Some soap makers say that using acidic cleansers is a fad and unnecessary because the pH of your skin will revert to pre-wash levels within about 6 hours (source). Setting aside the fact that these assertions come from people who make their living selling soap, which makes them a touch biased, the evidence shows that this isn’t completely true as pH changes do accumulate over time with frequent washings (source). The key here seems to be the frequency. This study (which was sponsored by Kao Corporation, a company that used to be known as the Kao Soap Company and now owns brands like Biore… so a study sponsored by a company that sells both soap and syndet products found that both soap and syndet are appropriate cleansers…) looked at people who routinely used soap on their body vs. those who used syndets, and found little difference in the pH of their forearms. The studies showing long term pH change looked at washing twice a day, which one typically does not do to their arms. The arm study was not particularly comprehensive, either; they looked at 43 individuals who self-reported that they’d either used exclusively soap or exclusively acidic sydets over the past five years (and self-reporting is notoriously unreliable). The pH of their skin was then measured over the course of one day; once before washing, and then at 0h, 1h, 3h, and 6h after washing with their preferred soap or syndet. The study states that “By 3 h following washing, there were not any significant differences between any of the user groups at any measured time.”, but if one looks at the included chart those differences were typically at least 1 pH, and we’ve already looked at how a difference that small can mean the difference between the proliferation of p. acnes and a substantial decrease in the performance of naturally occurring antibacterials, so I don’t agree with their definition of “significant”.

This excerpt from this informative post explains why while your skin will strive to correct its pH, that doesn’t mean you should ignore the pH of your facial cleansers. “It literally takes a split second for an alkaline product to degrade the skin barrier enough for an irritant or damaging detergent to penetrate. Some people can handle this better then others, but long term daily use on the skin can contribute to long term issues on all skin types. As skin ages, or the barrier function degrades, it has more difficultly dealing with this type of stress. Even after 20 min or so, when the skin re-adjusts to its more normal pH (4.5 to 5.5) – it is already damaged, irritated and stressed. The damage recovery involves longer term healing. 14 to 17 days for acid mantle repair.” (Source)

Long story short—alkaline facial cleansers are out on Humblebee & Me. I won’t take down the pre-existing recipes, but I won’t be publishing any new ones ’cause I don’t want to encourage any kind of acid mantle disrupting silliness! Instead I’ll be focusing on gentle, pH balanced cleansers. I’ve been doing this personally for a couple months and I can’t believe how much happier my face is!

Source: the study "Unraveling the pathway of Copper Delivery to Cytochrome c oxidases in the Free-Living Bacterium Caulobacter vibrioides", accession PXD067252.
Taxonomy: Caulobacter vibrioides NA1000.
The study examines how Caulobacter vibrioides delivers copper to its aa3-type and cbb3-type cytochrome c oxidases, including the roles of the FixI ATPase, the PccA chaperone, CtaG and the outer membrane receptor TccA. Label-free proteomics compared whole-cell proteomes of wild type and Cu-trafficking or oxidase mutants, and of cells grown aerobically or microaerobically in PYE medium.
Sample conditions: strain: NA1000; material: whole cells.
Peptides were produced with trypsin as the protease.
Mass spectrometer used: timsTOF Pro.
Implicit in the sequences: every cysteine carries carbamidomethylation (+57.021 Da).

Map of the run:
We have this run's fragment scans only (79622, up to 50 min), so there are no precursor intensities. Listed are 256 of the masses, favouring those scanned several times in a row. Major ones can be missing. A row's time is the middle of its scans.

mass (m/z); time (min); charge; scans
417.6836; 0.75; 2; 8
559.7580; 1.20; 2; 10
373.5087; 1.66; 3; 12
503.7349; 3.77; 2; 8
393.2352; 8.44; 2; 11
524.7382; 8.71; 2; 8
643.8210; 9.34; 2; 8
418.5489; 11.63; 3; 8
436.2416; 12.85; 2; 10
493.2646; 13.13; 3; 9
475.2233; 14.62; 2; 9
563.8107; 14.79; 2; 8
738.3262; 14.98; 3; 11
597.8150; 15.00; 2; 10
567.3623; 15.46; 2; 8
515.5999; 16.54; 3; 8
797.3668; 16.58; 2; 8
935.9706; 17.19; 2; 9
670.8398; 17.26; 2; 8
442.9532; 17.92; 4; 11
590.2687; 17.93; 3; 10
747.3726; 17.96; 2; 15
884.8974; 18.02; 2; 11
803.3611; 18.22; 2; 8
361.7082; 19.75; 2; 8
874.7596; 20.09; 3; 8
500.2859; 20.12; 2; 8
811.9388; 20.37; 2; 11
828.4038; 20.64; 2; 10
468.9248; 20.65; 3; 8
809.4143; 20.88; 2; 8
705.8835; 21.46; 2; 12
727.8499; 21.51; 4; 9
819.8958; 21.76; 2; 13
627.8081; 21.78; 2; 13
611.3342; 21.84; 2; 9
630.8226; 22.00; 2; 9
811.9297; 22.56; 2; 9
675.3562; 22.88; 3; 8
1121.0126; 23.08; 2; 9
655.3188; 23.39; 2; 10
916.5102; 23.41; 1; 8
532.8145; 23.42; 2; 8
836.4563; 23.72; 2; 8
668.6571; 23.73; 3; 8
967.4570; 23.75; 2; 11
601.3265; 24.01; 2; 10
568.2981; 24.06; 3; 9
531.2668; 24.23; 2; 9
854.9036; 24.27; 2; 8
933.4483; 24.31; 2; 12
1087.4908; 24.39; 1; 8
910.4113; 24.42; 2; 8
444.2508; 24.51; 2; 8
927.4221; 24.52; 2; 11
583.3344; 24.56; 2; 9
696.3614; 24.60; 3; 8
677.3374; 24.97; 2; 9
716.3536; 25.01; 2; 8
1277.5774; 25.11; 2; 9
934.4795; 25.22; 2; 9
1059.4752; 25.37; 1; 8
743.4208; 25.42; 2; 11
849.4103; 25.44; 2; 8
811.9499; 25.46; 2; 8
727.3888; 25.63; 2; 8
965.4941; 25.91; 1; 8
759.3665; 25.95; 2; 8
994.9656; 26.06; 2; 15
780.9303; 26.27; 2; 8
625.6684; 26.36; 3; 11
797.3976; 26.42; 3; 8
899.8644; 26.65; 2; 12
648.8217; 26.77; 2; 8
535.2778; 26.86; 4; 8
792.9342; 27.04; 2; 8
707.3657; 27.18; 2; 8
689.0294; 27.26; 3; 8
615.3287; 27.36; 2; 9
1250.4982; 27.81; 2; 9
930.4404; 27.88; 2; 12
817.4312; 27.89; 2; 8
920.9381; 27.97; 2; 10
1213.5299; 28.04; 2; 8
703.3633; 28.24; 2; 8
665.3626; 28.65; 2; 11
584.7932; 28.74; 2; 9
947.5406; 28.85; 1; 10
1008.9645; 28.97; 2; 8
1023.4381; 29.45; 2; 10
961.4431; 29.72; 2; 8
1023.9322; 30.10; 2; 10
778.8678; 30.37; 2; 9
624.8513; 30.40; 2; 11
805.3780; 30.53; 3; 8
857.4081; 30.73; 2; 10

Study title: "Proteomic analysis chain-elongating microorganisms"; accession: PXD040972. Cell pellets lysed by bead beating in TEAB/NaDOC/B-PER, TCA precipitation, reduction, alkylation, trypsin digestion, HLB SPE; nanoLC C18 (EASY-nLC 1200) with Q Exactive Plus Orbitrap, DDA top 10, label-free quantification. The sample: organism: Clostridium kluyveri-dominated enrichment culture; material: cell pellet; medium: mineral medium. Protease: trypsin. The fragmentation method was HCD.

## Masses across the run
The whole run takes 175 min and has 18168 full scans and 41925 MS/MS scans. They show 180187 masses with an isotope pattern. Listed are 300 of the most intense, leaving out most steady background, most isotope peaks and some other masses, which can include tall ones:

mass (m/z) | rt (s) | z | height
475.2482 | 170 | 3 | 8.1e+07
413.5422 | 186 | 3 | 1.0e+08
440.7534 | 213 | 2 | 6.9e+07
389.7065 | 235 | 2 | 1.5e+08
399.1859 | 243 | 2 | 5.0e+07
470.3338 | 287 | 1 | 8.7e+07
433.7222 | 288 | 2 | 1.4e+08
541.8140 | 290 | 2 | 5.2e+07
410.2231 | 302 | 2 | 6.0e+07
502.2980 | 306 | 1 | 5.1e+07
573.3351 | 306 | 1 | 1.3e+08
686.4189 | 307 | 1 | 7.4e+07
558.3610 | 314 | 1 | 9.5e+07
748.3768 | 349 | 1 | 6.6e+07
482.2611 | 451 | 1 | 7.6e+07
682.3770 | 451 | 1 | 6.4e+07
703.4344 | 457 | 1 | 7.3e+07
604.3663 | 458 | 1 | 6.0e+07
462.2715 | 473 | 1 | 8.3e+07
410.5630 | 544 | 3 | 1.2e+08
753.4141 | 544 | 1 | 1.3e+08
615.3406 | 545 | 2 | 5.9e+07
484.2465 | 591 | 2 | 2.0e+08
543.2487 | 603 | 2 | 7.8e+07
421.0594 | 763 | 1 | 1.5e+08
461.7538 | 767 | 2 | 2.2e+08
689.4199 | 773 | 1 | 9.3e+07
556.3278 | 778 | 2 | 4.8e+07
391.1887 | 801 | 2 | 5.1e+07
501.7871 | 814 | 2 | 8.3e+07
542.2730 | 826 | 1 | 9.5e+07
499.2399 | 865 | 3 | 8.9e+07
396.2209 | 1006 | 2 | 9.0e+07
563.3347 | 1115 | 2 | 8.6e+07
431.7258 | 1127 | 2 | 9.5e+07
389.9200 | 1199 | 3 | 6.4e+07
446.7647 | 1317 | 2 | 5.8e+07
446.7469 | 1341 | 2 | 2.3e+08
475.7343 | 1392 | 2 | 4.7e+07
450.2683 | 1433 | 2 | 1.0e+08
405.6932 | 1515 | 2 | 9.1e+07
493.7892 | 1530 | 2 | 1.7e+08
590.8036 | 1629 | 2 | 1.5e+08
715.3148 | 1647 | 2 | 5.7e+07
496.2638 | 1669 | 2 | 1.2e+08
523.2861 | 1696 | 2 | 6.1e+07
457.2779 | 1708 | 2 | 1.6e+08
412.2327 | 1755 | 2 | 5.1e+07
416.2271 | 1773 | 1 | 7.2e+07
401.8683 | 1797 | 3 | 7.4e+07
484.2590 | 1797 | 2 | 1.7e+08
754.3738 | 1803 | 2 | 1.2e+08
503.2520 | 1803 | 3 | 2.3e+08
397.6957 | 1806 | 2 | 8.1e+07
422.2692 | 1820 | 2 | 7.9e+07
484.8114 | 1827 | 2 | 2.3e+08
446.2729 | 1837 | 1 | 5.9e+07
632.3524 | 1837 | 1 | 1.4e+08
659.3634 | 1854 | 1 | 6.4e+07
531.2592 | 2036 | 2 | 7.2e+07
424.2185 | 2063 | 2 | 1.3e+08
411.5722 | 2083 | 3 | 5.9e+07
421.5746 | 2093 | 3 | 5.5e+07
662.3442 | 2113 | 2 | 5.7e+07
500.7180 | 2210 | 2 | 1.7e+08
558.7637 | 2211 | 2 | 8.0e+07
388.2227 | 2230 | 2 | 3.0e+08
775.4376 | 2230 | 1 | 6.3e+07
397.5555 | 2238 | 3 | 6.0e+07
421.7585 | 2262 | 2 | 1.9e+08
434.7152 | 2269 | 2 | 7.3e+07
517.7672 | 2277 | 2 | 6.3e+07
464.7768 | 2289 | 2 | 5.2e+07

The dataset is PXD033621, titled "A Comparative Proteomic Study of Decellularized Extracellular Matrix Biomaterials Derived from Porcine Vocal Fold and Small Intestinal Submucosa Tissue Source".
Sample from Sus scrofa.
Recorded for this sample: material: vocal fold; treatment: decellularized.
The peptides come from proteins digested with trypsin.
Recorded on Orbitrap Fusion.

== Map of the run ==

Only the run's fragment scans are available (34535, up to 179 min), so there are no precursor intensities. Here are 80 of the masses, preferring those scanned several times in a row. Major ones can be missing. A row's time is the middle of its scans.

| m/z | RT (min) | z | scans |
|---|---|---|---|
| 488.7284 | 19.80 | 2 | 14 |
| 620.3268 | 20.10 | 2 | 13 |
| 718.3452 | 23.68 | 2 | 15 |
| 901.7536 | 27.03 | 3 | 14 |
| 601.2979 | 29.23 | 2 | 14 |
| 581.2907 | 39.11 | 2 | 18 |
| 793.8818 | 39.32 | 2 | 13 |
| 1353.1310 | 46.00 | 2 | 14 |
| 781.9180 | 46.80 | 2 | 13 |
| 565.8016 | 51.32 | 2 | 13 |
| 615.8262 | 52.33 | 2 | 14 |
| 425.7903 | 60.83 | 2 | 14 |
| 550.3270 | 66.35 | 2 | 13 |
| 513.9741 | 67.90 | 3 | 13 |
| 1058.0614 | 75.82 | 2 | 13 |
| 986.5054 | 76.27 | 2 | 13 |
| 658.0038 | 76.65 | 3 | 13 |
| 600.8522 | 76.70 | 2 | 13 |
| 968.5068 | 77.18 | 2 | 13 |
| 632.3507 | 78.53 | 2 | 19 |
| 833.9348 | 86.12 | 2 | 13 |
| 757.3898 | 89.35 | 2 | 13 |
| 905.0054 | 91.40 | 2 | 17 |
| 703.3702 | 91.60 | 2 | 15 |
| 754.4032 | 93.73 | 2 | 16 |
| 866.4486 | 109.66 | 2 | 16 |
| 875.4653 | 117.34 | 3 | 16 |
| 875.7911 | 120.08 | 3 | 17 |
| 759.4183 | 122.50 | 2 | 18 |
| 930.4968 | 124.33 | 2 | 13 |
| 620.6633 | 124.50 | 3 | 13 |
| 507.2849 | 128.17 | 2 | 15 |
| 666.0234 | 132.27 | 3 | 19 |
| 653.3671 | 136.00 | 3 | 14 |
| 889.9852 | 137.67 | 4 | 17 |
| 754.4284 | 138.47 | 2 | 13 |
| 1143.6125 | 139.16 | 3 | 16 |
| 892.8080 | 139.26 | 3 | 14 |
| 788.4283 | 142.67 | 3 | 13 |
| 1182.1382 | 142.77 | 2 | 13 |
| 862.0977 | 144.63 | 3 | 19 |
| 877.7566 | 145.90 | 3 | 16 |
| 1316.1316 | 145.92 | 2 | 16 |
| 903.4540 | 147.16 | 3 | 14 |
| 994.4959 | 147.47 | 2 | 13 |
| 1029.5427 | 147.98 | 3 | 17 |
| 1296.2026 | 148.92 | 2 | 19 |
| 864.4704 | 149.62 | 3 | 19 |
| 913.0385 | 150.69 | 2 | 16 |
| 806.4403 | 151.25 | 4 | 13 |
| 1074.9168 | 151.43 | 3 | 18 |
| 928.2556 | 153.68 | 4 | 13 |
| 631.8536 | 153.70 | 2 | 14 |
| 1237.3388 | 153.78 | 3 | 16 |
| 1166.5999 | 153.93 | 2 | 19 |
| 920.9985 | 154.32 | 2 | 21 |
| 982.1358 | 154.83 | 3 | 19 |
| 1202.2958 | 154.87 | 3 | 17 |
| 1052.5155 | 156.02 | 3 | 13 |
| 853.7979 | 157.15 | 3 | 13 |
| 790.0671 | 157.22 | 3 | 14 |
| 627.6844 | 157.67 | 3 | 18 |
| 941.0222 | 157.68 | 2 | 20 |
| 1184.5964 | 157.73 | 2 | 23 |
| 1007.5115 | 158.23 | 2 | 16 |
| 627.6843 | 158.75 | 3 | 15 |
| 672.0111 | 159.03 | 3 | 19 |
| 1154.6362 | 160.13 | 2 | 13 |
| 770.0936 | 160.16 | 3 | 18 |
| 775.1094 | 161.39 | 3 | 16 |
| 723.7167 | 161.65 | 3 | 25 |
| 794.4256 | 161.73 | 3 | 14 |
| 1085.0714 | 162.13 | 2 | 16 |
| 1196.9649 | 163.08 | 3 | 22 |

From what I can figure, this research doesn’t mean there are no uses for baking soda or soap in your DIY routine. In applications where baking soda is reacted with an acid (like bath bombs), it’s not an issue, nor is it an issue when a small amount is added to a huge amount of water, like in an occasional bath soak. I’m also happy to continue using soap on my body given the infrequency of use (though I am giving more acidic hand washes a go as I wash my hands more than anything). I may change my mind on this with more research, though!


Soap (7)

Can I use pre-made liquid castile soap instead of the liquid soap paste in your recipes?

Kind of, but there are better options.

Using a shop bought liquid soap like Dr. Bronner’s in place of liquid soap paste you make yourself is sort of like using a store bought cake instead of baking your own. You have no control over the ingredients, or how it was baked. You can decorate it however you like, but you can’t change the core ingredients, and you can’t change the dilution level. So, this will really only work for projects where we’d be diluting the liquid soap paste to the same consistency as the liquid soap you have on hand—soap paste based cleansing balms and recipes that call for a cream soap paste are out of the question. If you are using pre-diluted liquid soap in a recipe that calls for liquid soap paste, eliminate the soaking step and do not add any extra water.

A better option is to use a purchased liquid soap paste. Brambleberry has one that looks great (their high sudsing one also looks great!), and it’s much more cost effective than Dr. Bronner’s. You get 2lbs (0.9kg) of undiluted paste for the same price as 2lbs of pre-diluted Dr. Bronner’s. According to Brambleberry, 2lbs of liquid soap paste can make 7–8lbs of diluted soap, so that means you’d get up to 4x as much liquid soap out of that paste, meaning it’s a quarter of the cost! And, since it’s still a paste, you can use it in any recipes that call for liquid soap paste that don’t include dilution. You still cannot use it for recipes that call for cream soap paste as that is an entirely different thing (sort of like pancakes vs. Devil’s food cake… both have “cake” in the name and use flour, but after that the process and ingredients vary quite a lot!).